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Domestic Violence

Intimate partner violence, also called domestic violence, is the most frequent type of violence committed against women. Intimate partner violence is when one person purposely causes either physical or psychological harm to another, including physical abuse, psychological/emotional abuse, sexual assault, isolation, or economic abuse (controlling all of the victim's money, shelter, time, food, etc.). Most often, the violent person is a husband, former husband, boyfriend, or ex-boyfriend, but sometimes the abuser is female.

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Intimate partner violence, also called domestic violence, is the most frequent type of violence committed against women. Intimate partner violence is when one person purposely causes either physical or psychological harm to another, including physical abuse, psychological/emotional abuse, sexual assault, isolation, or economic abuse (controlling all of the victim's money, shelter, time, food, etc.). Most often, the violent person is a husband, former husband, boyfriend, or ex-boyfriend, but sometimes the abuser is female.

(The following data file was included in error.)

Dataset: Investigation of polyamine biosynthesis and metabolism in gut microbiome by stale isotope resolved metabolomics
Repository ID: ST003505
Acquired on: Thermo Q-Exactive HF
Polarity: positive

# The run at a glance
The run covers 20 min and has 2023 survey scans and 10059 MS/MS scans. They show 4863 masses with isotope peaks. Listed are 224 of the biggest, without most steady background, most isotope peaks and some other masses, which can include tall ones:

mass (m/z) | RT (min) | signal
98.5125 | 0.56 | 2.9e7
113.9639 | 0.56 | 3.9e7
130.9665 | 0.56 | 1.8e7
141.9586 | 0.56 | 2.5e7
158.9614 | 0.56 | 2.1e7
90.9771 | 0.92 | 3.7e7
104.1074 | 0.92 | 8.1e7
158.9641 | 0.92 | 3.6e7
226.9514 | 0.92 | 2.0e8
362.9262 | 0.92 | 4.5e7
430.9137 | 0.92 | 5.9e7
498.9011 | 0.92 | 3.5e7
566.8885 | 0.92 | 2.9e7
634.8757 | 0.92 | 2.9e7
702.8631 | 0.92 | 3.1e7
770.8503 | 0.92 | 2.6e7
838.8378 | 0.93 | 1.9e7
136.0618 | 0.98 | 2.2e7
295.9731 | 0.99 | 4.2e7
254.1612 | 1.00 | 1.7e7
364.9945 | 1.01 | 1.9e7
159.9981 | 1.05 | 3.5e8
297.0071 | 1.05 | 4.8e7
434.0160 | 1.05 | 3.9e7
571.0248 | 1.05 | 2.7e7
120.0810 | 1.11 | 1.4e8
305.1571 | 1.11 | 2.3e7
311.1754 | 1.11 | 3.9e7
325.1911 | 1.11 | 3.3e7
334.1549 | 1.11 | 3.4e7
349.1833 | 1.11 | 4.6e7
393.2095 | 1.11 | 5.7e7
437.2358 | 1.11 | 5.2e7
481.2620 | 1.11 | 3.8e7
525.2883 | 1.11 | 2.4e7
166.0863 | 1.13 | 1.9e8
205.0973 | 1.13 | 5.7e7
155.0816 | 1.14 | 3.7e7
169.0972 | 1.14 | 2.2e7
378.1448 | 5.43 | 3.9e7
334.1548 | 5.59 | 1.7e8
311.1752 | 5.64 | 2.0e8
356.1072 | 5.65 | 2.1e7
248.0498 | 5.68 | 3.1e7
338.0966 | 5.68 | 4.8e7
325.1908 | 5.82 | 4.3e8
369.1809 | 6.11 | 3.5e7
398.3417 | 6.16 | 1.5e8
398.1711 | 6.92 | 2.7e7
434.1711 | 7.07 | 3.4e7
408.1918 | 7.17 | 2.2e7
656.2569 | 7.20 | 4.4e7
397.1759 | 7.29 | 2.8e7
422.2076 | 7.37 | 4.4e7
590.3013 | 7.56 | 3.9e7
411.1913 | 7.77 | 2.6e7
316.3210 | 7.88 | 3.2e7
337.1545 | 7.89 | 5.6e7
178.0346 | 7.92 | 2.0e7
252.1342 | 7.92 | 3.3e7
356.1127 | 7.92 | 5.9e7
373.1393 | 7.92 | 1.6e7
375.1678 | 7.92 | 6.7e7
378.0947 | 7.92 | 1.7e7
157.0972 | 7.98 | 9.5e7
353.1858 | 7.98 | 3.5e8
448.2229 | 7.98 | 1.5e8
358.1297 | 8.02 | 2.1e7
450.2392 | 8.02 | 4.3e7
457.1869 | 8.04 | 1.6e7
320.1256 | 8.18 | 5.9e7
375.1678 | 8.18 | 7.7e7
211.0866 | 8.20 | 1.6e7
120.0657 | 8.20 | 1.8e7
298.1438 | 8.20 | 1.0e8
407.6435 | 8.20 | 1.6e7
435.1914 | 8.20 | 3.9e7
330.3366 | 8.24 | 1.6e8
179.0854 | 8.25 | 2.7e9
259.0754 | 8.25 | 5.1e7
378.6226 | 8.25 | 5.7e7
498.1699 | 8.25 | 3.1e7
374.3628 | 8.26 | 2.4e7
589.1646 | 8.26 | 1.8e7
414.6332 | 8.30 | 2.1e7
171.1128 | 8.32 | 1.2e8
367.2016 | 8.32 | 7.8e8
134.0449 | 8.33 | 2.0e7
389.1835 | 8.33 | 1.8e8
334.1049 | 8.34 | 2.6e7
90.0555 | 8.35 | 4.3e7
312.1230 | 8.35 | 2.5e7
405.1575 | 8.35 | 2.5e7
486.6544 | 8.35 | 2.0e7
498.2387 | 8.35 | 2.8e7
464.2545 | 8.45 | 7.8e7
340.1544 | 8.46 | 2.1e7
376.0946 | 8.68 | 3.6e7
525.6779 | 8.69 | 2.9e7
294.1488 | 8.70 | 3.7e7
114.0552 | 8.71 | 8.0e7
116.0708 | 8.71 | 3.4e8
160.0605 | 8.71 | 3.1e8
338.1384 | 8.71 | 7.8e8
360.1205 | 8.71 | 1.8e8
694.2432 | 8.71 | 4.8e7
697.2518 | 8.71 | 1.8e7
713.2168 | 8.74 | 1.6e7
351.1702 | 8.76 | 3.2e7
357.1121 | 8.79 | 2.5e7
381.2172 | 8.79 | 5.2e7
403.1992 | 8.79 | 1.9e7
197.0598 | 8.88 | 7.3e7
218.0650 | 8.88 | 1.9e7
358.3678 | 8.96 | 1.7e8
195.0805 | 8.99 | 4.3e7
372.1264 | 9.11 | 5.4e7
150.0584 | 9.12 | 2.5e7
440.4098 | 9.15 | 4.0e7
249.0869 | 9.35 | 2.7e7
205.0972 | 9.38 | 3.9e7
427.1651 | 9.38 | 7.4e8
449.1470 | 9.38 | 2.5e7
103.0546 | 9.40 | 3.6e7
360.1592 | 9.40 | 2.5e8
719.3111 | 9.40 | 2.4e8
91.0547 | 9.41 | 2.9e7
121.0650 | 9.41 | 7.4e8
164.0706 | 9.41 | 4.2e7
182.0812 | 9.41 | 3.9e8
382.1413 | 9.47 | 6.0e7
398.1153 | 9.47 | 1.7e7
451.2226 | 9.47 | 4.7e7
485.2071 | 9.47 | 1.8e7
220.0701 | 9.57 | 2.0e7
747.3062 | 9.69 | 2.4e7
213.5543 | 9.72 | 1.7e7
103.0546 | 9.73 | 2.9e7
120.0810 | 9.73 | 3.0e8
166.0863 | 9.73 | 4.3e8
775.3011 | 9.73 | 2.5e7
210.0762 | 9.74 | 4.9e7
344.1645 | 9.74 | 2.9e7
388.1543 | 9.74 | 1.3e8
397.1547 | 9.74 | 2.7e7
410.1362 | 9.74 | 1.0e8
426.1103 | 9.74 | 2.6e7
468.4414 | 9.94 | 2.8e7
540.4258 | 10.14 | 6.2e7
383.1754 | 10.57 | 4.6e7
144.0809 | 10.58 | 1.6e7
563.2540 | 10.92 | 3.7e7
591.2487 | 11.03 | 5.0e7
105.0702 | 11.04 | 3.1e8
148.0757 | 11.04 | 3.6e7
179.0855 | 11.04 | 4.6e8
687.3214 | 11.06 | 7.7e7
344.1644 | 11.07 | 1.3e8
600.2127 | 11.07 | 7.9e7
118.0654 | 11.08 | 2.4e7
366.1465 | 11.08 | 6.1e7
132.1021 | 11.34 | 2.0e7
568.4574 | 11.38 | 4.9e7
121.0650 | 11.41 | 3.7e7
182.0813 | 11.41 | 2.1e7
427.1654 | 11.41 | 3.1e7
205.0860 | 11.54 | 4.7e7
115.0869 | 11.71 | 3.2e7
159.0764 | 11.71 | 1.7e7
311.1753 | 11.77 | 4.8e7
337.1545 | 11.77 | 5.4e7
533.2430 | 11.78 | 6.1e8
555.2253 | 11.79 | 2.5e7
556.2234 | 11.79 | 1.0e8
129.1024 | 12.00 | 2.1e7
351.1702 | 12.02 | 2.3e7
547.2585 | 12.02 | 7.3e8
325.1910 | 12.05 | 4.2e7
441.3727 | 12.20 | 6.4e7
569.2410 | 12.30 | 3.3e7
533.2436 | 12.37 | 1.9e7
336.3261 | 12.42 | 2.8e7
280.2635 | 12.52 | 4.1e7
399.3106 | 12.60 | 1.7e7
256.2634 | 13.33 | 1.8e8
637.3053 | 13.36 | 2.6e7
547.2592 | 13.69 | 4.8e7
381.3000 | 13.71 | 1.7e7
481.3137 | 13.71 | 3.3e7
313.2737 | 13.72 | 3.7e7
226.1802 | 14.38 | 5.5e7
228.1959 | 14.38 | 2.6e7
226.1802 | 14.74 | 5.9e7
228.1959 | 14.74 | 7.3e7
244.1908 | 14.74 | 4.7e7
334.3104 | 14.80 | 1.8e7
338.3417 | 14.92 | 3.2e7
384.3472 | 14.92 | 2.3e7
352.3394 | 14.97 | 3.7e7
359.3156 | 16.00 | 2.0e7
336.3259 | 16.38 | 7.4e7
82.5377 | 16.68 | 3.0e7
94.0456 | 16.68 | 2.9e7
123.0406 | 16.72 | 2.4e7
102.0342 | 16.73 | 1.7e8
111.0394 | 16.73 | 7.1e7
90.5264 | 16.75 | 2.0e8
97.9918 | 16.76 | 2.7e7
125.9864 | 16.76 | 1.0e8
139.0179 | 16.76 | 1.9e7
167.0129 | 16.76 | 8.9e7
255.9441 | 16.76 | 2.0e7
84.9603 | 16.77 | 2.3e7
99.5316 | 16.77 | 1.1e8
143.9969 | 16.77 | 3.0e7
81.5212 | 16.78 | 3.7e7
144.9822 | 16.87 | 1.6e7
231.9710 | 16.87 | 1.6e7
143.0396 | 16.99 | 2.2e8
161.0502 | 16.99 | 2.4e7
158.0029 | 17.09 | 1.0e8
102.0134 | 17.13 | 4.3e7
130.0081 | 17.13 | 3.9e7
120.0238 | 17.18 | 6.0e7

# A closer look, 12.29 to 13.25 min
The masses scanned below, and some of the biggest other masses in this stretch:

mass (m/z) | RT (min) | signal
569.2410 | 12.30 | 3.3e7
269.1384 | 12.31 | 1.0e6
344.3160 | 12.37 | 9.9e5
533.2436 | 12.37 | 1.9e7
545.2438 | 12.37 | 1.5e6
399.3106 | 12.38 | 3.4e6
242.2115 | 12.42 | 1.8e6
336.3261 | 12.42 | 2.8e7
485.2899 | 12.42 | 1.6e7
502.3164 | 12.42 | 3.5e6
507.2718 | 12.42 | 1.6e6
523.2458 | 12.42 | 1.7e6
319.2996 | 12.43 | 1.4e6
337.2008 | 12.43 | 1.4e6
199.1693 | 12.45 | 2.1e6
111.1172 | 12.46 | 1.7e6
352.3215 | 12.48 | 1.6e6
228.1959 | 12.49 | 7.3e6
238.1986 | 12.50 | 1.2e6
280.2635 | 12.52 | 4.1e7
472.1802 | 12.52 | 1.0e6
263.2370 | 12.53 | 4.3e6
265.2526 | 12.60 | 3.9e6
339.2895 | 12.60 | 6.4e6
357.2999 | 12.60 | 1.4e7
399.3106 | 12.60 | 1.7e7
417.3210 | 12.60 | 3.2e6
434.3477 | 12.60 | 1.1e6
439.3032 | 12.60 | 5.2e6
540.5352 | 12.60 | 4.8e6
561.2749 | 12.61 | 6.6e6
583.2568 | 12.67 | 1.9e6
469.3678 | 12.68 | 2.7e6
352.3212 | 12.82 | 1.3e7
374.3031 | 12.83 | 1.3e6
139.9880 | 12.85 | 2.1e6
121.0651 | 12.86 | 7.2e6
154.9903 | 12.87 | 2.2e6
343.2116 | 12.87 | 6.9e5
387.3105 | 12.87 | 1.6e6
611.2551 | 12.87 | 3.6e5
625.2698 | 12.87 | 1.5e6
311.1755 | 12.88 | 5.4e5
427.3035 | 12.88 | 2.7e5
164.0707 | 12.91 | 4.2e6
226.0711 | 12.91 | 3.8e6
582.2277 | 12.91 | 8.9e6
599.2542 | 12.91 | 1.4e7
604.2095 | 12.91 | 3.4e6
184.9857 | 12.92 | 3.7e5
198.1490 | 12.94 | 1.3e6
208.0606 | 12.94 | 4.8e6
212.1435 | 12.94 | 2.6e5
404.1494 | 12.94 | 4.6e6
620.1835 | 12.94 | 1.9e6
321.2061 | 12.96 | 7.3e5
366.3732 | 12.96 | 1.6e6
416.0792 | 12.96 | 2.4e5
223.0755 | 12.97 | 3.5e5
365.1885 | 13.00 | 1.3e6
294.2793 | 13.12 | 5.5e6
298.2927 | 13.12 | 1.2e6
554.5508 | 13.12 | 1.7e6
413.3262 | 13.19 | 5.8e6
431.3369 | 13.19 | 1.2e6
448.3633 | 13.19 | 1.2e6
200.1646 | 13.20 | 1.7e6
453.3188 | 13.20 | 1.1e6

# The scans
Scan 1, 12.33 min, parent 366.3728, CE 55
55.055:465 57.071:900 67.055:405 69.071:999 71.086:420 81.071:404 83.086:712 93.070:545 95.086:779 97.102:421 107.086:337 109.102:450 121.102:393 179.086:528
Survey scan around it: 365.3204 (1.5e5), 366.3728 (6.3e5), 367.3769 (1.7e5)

This very common problem should be taken very seriously. One in four women report that they have been victims of intimate partner violence or stalking by someone they know. These crimes occur in both heterosexual and same-sex relationships. The consequences of intimate partner violence can be devastating to women. Physical and emotional trauma can lead to increased stress, depression, lowered self-esteem, and post-traumatic stress disorder (an emotional state of discomfort and stress associated with the memories of a disturbing event).

Violence against women by any one is always wrong, whether the abuser is a current or past spouse, boyfriend, or girlfriend; someone you date; a family member; an acquaintance; or a stranger. You are not at fault. You did not cause the abuse to occur, and you are not responsible for the violent behavior of someone else. If you or someone you know has been a victim of intimate partner violence, seek help from other family members and friends or community organizations. Make sure you and your children are SAFE. Reach out for support or counseling. Talk with a health care provider, especially if you have been physically hurt. Learn more about how to get help for intimate partner or domestic violence. Another important part of getting help is knowing if you are in an abusive relationship. There are clear signs to help you know if you are being abused.

If you're a victim of violence at the hands of someone you know or love or you are recovering from an assault by a stranger, you are not alone. To get immediate help and support call:

The National Domestic Violence Hotline: 1-800-799-SAFE (7233) or 1-800-787-3224 (TTY)

Connecticut Coalition Against Domestic Violence: 1-888-774-2900

Connecticut Sexual Assault Crisis Services, Inc.(CONNSACS): 1-888-999-5545 or 1-888-568-8332 (En Espanol)  

Source: The National Women's Health Information Center